Tuesday, January 31, 2012

"Wow! When are you Due?" And other hurtful judgments

I am the kind of person who hates to judge others.  There are a few times where I, against my own desire, find myself coming up with preconceptions for certain people I see on the streets, but I always try to come back to the fact that I do not know their story, and I have not walked even a foot in their shoes.  I have no right to judge anyone.

This has been bothering me recently.  I think that judging others is a condition of our society despite the fact that it’s not nice, fair, or religiously acceptable.  Regardless, I think we all need to work hard at not judging those around us.  Due to my CF, I think I work extra hard at not judging others, because I know what it means to be judged.

Here are the judgments that have been made about me by various people.  These were just the people that were audacious enough to publicly share their judgments:

1)      You don’t look like you have CF.

There are so many reasons I have trouble with this one.  What does it mean to look like you have CF? It is quite rare that I run into a CFer who wears oxygen all the time, can’t walk on their own, or has “I have CF” tattooed on their forehead.  In fact, my fellow cysters and fibros look VERY normal.  You wouldn’t be able to discern us from the general population, unless we got into a coughing fit.  We might be tinier than those around us, but that’s not even true for all CF patients. Those who are pancreatic sufficient do not struggle with gaining weight much.  That said, please don’t say I don’t look like I have CF.  I often want to say, “You look like you have a brain, but I guess first impressions aren’t always correct.” I never do, but I’ve thought about it.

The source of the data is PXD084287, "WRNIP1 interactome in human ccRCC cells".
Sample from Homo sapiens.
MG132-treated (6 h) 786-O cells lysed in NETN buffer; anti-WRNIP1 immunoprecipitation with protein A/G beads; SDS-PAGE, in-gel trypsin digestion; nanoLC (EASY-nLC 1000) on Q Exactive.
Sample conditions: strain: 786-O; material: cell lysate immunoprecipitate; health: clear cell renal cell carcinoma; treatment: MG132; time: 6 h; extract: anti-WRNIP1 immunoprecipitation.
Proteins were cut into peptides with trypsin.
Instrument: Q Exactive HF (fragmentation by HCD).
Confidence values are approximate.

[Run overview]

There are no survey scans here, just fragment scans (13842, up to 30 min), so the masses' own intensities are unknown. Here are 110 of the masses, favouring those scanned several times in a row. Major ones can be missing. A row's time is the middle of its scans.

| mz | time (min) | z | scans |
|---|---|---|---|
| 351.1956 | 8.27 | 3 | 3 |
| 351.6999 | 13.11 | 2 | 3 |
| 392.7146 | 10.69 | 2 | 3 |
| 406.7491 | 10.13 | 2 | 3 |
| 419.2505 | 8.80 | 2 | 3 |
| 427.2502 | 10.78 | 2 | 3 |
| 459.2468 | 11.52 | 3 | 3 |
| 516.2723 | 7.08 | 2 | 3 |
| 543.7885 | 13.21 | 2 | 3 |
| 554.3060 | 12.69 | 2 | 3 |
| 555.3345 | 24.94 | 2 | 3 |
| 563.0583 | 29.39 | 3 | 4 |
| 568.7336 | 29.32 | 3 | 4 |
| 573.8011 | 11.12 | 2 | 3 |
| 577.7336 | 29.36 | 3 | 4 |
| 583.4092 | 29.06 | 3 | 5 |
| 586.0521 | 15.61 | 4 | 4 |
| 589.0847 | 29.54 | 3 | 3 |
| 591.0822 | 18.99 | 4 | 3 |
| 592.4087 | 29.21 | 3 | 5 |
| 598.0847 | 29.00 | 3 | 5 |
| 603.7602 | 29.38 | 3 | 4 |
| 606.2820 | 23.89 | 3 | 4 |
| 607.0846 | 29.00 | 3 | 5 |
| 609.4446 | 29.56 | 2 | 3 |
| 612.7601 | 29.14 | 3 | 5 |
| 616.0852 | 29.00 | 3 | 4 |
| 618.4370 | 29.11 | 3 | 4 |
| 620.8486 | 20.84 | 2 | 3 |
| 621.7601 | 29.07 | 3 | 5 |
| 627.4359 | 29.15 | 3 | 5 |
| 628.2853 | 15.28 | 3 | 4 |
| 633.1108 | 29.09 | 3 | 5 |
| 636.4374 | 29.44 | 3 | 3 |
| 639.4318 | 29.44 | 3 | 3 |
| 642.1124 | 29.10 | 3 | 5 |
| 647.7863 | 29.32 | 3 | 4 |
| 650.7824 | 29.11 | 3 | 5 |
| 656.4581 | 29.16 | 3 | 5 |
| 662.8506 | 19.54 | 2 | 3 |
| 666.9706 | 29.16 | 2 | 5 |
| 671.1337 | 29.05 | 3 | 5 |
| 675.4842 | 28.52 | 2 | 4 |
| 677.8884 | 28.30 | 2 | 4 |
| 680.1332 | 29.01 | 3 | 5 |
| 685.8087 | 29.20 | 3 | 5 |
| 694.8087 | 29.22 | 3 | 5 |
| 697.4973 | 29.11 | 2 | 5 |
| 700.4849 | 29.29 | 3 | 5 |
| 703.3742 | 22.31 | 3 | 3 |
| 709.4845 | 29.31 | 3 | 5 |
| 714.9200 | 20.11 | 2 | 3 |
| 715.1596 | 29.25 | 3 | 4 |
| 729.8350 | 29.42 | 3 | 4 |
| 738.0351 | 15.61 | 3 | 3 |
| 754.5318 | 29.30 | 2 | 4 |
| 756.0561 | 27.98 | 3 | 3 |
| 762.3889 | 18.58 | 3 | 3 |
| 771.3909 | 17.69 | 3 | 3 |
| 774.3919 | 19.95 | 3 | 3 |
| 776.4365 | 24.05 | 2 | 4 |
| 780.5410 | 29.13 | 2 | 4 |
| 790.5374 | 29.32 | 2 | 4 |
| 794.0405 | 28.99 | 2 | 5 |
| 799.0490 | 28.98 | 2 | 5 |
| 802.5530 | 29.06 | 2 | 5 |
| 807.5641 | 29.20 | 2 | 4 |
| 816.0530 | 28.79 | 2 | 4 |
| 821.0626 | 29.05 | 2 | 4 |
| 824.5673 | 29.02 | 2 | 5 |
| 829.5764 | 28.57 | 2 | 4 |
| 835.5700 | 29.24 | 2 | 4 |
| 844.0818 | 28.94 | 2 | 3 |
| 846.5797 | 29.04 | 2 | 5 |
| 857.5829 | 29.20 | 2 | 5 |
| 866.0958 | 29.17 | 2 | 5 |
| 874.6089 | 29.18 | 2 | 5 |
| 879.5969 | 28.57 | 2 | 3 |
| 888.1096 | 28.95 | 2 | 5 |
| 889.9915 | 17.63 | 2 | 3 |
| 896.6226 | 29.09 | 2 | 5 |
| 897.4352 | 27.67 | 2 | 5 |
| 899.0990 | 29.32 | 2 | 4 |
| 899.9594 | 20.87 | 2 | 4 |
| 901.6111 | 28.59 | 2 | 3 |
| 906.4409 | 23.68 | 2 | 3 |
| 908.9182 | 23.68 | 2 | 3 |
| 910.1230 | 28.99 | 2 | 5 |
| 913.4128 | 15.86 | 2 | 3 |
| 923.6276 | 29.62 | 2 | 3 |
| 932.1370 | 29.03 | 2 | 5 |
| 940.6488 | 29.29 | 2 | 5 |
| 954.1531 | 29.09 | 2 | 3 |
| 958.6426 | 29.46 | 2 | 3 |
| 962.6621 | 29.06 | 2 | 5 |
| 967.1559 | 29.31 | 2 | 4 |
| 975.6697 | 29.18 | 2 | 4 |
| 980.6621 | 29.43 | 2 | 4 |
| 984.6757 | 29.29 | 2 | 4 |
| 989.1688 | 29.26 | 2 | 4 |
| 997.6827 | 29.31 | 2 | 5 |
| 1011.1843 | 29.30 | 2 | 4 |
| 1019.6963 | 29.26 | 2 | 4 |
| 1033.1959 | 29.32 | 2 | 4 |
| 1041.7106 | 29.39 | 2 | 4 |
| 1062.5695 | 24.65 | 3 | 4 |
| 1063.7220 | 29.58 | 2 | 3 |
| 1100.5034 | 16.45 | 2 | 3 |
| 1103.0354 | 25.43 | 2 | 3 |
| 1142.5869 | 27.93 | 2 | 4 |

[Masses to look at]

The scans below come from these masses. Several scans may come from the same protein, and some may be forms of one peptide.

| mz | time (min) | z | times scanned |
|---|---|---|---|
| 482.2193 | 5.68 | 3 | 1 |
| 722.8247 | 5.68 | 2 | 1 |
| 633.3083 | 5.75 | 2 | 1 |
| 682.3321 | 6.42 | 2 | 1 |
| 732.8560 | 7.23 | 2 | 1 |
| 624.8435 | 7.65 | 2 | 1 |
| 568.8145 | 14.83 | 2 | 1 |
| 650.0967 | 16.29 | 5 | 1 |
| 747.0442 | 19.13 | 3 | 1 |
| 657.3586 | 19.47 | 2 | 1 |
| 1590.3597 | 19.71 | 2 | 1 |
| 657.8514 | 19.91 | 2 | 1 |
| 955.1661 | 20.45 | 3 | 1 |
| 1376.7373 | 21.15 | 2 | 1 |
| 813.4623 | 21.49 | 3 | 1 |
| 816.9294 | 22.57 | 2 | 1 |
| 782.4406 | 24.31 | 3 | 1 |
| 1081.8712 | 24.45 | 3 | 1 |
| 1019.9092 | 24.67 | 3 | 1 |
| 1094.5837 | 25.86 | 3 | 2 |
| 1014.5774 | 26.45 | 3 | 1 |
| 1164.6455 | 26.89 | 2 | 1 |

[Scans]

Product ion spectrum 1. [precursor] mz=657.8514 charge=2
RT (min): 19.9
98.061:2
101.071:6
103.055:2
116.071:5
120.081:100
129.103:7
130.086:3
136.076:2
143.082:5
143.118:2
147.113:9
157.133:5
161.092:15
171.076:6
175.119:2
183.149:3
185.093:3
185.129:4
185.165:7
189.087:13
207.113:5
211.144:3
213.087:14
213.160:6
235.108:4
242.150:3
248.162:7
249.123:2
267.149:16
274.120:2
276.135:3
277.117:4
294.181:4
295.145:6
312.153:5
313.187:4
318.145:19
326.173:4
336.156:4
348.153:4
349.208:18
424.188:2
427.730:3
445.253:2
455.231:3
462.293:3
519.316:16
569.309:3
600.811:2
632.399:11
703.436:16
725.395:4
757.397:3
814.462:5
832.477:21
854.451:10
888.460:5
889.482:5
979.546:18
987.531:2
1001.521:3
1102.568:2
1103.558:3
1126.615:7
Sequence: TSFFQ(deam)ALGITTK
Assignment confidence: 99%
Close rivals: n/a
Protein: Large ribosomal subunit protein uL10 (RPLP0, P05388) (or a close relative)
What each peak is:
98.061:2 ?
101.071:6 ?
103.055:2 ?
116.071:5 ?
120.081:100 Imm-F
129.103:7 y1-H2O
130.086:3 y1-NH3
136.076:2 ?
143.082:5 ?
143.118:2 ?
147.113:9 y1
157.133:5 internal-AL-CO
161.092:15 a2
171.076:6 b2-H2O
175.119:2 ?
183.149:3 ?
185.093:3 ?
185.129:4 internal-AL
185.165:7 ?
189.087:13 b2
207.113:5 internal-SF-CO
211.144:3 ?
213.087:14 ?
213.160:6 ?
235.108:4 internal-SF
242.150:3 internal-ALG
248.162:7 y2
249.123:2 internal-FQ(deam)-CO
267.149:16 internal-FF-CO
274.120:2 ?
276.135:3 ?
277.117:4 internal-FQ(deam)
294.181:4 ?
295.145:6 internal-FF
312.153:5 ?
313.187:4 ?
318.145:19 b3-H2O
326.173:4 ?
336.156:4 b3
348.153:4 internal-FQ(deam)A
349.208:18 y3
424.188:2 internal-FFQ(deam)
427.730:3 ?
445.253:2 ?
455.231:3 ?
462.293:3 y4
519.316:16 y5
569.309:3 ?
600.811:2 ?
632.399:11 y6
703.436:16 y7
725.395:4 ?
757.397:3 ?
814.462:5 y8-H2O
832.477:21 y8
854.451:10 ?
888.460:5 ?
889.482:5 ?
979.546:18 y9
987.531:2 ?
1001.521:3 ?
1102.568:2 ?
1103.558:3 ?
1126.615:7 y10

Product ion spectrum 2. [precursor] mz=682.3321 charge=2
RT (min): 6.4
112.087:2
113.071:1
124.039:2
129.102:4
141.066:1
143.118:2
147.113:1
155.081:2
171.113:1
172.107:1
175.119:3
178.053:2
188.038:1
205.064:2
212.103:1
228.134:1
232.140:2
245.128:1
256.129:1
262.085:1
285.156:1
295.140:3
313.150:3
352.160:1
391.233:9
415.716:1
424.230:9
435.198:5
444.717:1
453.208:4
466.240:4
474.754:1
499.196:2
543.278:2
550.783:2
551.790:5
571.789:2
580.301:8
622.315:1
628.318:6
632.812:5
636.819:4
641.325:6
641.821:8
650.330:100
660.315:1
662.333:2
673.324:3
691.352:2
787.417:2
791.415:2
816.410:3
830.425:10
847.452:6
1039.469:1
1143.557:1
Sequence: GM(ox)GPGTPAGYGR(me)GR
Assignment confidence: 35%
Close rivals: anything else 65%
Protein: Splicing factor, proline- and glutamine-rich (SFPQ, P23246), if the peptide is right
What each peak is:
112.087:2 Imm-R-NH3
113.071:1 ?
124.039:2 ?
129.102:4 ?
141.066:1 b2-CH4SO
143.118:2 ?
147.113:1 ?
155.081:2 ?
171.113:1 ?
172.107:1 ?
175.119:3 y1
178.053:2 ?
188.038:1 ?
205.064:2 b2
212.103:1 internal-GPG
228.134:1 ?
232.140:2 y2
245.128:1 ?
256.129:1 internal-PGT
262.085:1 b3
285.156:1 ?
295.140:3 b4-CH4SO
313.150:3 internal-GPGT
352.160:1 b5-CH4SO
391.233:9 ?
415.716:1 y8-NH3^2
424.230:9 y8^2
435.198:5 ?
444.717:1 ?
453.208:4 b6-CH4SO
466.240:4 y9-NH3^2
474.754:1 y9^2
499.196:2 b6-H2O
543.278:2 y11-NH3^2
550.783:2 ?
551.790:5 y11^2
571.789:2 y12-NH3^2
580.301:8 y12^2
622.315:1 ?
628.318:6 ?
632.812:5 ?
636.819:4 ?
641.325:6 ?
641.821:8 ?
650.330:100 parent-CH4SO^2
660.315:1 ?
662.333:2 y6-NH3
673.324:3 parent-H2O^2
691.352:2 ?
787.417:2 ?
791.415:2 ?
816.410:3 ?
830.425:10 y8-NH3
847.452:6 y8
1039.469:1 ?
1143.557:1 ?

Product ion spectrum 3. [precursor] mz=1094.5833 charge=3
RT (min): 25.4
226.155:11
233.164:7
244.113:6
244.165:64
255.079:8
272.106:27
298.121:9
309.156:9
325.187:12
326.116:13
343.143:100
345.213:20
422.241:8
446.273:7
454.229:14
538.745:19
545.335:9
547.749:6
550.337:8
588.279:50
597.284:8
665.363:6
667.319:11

2)      You don’t look/act sick.

Very similar to the first one, but said to me equally as often, if not more so.  No, I do not look sick, but I work really hard at not looking “sick.”  There are days when my breathing is very tight, where I have to do 4 breathing treatments to feel better, where I have to force myself to eat over 3,000 calories despite the fact that I feel nauseous.  There are times when I’m suffering from intense abdominal pain because I failed to take enough enzymes to digest my food.  There are times when I’ve gotten only a few hours of sleep because I’ve been up half the night coughing.  I may not look “sick,” but I work my butt off to keep it that way.  I also know that many of my fellow CFers don’t look or act sick either.  If we’re suffering from a lung infection or on IV antibiotics, we might look sick.  Otherwise, we look healthy but most don’t see the work that goes into that.

3)      Wow! When are you due?